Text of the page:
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Simpson Center for the Humanities

BLACK LIVES MATTER

In solidarity with the Black Lives Matter movement and the fight against systemic racism, anti-Blackness, and police brutality, the Simpson Center for the Humanities has compiled a list of videos, websites, articles, books, research clusters, and other resources from Simpson Center-affiliated scholars. The work—often public-facing work done in collaboration with community groups—is dedicated to historicizing, theorizing, contextualizing, and dismantling systemic racism. We hope it will enable more members of the UW community and beyond to deepen their understanding of and involvement in anti-racist movements.

Black Arts

Led by UW Assistant Professor of Gender, Women, and Sexuality Studies Kemi Adeyemi, The Black Embodiments Studio is an arts writing incubator and public lecture series dedicated to dynamic expressions of blackness in contemporary art. Read more about The Black Embodiments studio and sign up for their newsletter, A Dose of Black Art.

Led by multidisciplinary artist, writer, curator, and UW Bothell Cultural Studies graduate student Berette Macaulay, The Black Cinema Collective is a Seattle-based group of artists and scholars who examine and celebrate works of African and African diasporic filmmakers through programmed screenings and community discussions.

Local Communities

Since 2016, UW Professor Ralina Joseph (Communication) has been leading Interrupting Privilege, an intergenerational, skills-building, anti-racism space of dialogue and critique. Now based at Seattle’s Black community hub, the Northwest African American Museum (NAAM), Interrupting Privilege also has a blog where you can read powerful posts by participants. You can also read our most recent Q&A with Joseph here.

The Seattle Civil Rights and Labor History Project, led by UW Professor Jim Gregory (History), is an expansive set of websites that brings the vital history of Seattle's civil rights movements to life. The website also explores Seattle’s ongoing struggle with racial segregation and helped bring to light the city’s racist housing covenants forbidding Blacks, Asians, and Jews from living in many Seattle neighborhoods—language that is still preserved in many Seattle deeds.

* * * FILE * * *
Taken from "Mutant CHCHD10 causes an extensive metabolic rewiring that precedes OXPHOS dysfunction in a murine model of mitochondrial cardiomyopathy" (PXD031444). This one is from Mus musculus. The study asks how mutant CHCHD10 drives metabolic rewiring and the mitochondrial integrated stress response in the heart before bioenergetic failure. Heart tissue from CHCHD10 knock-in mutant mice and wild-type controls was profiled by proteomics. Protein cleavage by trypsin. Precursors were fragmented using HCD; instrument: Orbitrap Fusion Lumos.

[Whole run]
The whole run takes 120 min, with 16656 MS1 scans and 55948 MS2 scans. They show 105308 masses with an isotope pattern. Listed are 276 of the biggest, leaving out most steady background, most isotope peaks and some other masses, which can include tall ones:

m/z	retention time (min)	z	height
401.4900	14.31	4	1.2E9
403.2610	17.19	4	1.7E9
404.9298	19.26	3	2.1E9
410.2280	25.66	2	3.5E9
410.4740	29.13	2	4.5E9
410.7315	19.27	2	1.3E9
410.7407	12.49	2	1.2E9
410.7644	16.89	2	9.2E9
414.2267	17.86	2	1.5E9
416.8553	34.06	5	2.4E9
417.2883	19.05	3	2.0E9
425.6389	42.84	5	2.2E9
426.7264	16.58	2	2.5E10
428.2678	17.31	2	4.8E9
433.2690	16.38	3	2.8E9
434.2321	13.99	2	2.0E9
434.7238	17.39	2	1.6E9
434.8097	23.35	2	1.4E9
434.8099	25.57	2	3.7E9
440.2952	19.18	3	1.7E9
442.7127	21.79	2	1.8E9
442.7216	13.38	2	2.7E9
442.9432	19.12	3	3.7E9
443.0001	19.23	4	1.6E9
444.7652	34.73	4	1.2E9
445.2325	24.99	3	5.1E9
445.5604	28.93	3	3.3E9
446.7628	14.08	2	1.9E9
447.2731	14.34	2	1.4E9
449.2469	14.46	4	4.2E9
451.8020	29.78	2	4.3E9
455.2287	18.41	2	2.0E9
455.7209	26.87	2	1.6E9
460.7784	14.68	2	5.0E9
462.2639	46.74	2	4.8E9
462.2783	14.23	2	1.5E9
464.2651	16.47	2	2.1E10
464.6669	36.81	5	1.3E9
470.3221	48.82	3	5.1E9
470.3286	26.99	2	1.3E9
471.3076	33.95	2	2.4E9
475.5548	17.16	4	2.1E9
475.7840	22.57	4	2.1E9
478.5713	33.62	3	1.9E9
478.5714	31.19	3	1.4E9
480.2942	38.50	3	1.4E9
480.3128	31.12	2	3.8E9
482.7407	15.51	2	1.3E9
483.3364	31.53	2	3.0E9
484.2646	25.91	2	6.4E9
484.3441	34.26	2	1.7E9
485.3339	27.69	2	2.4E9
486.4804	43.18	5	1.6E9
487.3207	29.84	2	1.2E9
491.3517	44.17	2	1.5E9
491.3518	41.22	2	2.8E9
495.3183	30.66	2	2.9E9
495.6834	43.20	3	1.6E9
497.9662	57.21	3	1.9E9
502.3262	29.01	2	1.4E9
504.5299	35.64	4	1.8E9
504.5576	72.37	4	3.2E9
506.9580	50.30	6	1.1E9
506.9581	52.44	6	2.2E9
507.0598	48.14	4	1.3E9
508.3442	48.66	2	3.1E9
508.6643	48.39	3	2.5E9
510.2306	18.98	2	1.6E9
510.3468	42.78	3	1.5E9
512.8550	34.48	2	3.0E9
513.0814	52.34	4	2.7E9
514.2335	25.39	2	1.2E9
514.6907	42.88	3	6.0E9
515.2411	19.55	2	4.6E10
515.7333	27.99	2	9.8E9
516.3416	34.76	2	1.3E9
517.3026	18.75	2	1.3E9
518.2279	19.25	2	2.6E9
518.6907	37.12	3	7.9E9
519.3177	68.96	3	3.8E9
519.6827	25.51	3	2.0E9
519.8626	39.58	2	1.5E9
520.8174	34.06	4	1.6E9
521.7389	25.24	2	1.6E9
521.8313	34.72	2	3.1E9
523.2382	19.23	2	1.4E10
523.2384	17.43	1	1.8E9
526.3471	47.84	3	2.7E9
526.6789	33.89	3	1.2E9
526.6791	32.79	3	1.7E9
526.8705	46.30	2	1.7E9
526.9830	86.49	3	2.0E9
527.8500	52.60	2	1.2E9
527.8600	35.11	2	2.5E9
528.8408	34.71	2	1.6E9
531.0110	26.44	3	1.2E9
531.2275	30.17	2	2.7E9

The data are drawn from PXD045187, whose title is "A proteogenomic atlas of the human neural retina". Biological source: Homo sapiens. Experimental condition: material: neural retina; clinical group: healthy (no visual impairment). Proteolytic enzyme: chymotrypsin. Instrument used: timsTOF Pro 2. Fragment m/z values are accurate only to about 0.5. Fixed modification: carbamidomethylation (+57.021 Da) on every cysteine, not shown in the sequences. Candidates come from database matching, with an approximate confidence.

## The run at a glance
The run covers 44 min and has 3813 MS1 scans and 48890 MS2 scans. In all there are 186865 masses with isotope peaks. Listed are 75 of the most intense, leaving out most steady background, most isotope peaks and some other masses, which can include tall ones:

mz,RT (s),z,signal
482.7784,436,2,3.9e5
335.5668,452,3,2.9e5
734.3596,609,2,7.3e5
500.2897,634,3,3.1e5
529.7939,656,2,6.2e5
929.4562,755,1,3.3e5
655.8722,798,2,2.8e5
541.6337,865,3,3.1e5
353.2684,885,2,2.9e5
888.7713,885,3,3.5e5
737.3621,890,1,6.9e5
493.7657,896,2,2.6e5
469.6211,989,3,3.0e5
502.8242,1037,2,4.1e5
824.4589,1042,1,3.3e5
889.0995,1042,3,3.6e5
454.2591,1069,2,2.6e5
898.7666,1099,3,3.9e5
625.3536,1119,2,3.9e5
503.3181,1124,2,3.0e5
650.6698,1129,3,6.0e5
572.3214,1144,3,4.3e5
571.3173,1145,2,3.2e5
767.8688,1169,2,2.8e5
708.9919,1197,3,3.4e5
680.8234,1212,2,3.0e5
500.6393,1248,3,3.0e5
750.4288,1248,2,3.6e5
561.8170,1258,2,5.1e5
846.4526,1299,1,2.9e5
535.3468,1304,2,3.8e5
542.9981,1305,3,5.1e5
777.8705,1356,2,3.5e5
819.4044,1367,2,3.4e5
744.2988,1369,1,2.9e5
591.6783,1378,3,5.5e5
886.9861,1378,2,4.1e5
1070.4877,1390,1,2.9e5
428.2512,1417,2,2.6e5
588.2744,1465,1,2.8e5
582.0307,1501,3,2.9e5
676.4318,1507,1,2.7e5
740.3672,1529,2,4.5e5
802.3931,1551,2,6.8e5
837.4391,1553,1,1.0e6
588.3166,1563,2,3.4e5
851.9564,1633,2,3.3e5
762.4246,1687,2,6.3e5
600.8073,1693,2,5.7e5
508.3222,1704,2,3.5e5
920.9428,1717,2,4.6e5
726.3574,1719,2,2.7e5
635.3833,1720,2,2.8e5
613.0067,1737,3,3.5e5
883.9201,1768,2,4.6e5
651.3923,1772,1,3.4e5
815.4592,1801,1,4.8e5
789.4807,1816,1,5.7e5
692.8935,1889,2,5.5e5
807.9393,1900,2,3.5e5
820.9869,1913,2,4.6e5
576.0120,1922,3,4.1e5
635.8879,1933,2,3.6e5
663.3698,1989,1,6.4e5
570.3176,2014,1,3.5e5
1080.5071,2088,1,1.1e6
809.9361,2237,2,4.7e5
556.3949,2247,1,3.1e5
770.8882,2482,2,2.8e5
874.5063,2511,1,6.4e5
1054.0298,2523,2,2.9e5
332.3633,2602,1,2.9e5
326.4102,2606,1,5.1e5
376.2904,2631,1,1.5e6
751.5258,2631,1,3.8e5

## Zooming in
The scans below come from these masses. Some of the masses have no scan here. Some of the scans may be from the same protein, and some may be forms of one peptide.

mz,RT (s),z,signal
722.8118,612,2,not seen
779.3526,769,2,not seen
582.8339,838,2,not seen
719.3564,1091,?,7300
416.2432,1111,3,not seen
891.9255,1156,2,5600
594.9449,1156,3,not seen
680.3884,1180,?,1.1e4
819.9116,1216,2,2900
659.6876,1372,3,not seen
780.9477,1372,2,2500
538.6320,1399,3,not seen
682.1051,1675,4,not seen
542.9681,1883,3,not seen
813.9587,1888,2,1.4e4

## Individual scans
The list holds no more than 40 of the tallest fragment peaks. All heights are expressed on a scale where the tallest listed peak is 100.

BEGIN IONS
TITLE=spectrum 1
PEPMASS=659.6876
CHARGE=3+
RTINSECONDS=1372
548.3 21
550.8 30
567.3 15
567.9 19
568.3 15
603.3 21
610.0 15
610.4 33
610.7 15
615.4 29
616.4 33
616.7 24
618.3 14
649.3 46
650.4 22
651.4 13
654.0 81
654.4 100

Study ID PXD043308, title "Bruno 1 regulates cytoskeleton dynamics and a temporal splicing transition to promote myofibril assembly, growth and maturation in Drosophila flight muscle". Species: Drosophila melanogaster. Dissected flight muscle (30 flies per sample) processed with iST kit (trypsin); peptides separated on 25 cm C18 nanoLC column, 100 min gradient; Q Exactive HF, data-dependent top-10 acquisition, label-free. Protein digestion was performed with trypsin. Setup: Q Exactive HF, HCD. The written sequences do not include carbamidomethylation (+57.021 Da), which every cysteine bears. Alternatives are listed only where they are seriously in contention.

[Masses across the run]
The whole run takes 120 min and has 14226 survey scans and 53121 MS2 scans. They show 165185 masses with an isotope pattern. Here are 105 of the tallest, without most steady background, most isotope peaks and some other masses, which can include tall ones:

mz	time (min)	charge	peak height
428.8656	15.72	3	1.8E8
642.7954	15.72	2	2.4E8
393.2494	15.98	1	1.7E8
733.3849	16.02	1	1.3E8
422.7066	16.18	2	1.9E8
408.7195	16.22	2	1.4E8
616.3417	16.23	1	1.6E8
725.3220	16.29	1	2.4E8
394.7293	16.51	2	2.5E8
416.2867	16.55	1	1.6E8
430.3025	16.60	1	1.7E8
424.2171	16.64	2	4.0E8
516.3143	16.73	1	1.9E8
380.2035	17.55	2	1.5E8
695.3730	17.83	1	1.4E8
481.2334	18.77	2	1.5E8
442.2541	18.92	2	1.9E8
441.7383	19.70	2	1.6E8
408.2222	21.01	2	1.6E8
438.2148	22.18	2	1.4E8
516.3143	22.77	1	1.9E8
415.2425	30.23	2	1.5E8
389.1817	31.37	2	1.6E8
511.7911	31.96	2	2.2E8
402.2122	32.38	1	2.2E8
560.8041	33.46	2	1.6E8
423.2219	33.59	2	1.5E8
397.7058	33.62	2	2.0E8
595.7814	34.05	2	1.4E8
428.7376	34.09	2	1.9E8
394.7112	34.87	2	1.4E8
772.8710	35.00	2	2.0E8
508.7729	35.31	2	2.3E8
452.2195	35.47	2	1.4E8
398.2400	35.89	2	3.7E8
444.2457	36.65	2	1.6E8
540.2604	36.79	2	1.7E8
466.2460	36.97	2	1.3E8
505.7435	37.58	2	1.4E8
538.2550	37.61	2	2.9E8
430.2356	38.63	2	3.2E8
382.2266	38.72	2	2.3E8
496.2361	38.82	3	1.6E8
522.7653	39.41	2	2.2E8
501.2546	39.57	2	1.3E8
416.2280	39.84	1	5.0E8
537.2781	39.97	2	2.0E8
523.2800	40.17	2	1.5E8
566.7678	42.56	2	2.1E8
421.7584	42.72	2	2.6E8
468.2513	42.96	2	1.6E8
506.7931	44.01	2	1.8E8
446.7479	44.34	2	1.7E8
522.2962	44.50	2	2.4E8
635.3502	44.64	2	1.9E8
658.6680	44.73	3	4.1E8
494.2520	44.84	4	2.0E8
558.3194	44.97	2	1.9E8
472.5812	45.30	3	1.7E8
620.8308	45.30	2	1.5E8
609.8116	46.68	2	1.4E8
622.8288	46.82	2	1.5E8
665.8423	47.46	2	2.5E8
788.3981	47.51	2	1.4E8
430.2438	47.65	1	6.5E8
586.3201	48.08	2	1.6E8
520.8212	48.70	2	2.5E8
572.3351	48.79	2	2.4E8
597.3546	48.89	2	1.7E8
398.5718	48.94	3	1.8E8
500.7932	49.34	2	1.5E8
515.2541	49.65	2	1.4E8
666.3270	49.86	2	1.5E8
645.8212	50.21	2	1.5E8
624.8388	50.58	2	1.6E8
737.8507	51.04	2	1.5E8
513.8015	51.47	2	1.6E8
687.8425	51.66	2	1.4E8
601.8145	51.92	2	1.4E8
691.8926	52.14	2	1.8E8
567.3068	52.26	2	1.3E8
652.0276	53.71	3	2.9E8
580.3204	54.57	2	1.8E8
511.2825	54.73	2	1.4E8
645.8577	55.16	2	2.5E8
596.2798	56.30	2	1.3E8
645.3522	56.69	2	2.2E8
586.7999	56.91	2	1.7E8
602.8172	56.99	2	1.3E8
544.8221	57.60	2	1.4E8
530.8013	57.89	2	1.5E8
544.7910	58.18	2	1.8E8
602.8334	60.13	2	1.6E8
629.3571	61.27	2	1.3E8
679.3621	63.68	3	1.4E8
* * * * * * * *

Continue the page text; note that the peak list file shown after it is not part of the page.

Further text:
Mass Incarceration & Prison Abolition

In 2018, Associate Professor of Comparative Ethnic Studies at UW Bothell Dan Berger, alongside a number of faculty, librarians, graduate students, community members and researchers, launched the Washington Prison History Project, a multimedia effort which aims to provide researchers, policy-makers, students, and others with primary sources into the history and ongoing reality of mass incarceration in Washington state and the broader Northwest. 

Over the past decade, UW Associate Professor of English Gillian Harkins has collaborated with a wide range of leaders, students, faculty, staff and activists across a variety of programs, campuses, and communities on projects—including this year’s Community Engaged Collaboration—that center currently and formerly incarcerated people and identify and develop pathways from inside prison to college campuses.

Nominated by the members of the Community Engaged Collaboration, prison abolitionist, geographer, and prison scholar Ruth Wilson Gilmore was to deliver this spring’s Katz Distinguished Lecture in the Humanities. Because of the shutdown, Gilmore’s lecture, “Meanwhile: Making Abolition Geographies,” has been postponed. Until it is rescheduled, you can read her book, Golden Gulag. You can also listen to the most recent episode of The Intercepted podcast, in which Gilmore makes the case for abolition.  

Racial Capitalism 

In 2017, Distinguished Professor and Gary B. Nash Endowed Chair in US History at UCLA Robin D.G. Kelley delivered his Katz Lecture “What Is Racial Capitalism and Why Does It Matter?” His lecture was part of the Capitalism and Comparative Racialization Mellon Sawyer Seminar, led by UW Political Science Professors Jack Turner and Megan Ming Francis. Watch Kelley’s lecture here. 

As part of the series, Distinguished Professor of Philosophy at the CUNY Graduate Center Charles Mill also delivered a Katz Lecture, entitled “Liberalism and Racial Justice,” in which he interrogated how political progressives should relate to liberalism, the now-hegemonic global political ideology. Watch his lecture here.

Led by graduate students in English, Brittney Frantece, Nanya Jhingran, and Alexandra Meany, Writing Racial Capitalism Across Disciplines convenes scholar-activists from across the UW to share work, workshop writing, and develop inter- and cross-disciplinary capacity for relationally grounded graduate student work in the field of Racial Capitalism.

White Supremacy & Anti-Blackness

Professor of Drama and African American Studies at UC Irvine Frank Wilderson was scheduled to deliver a talk at UW this spring. Due to the shutdown, his lecture was canceled. But you can still read his book, Afropessimism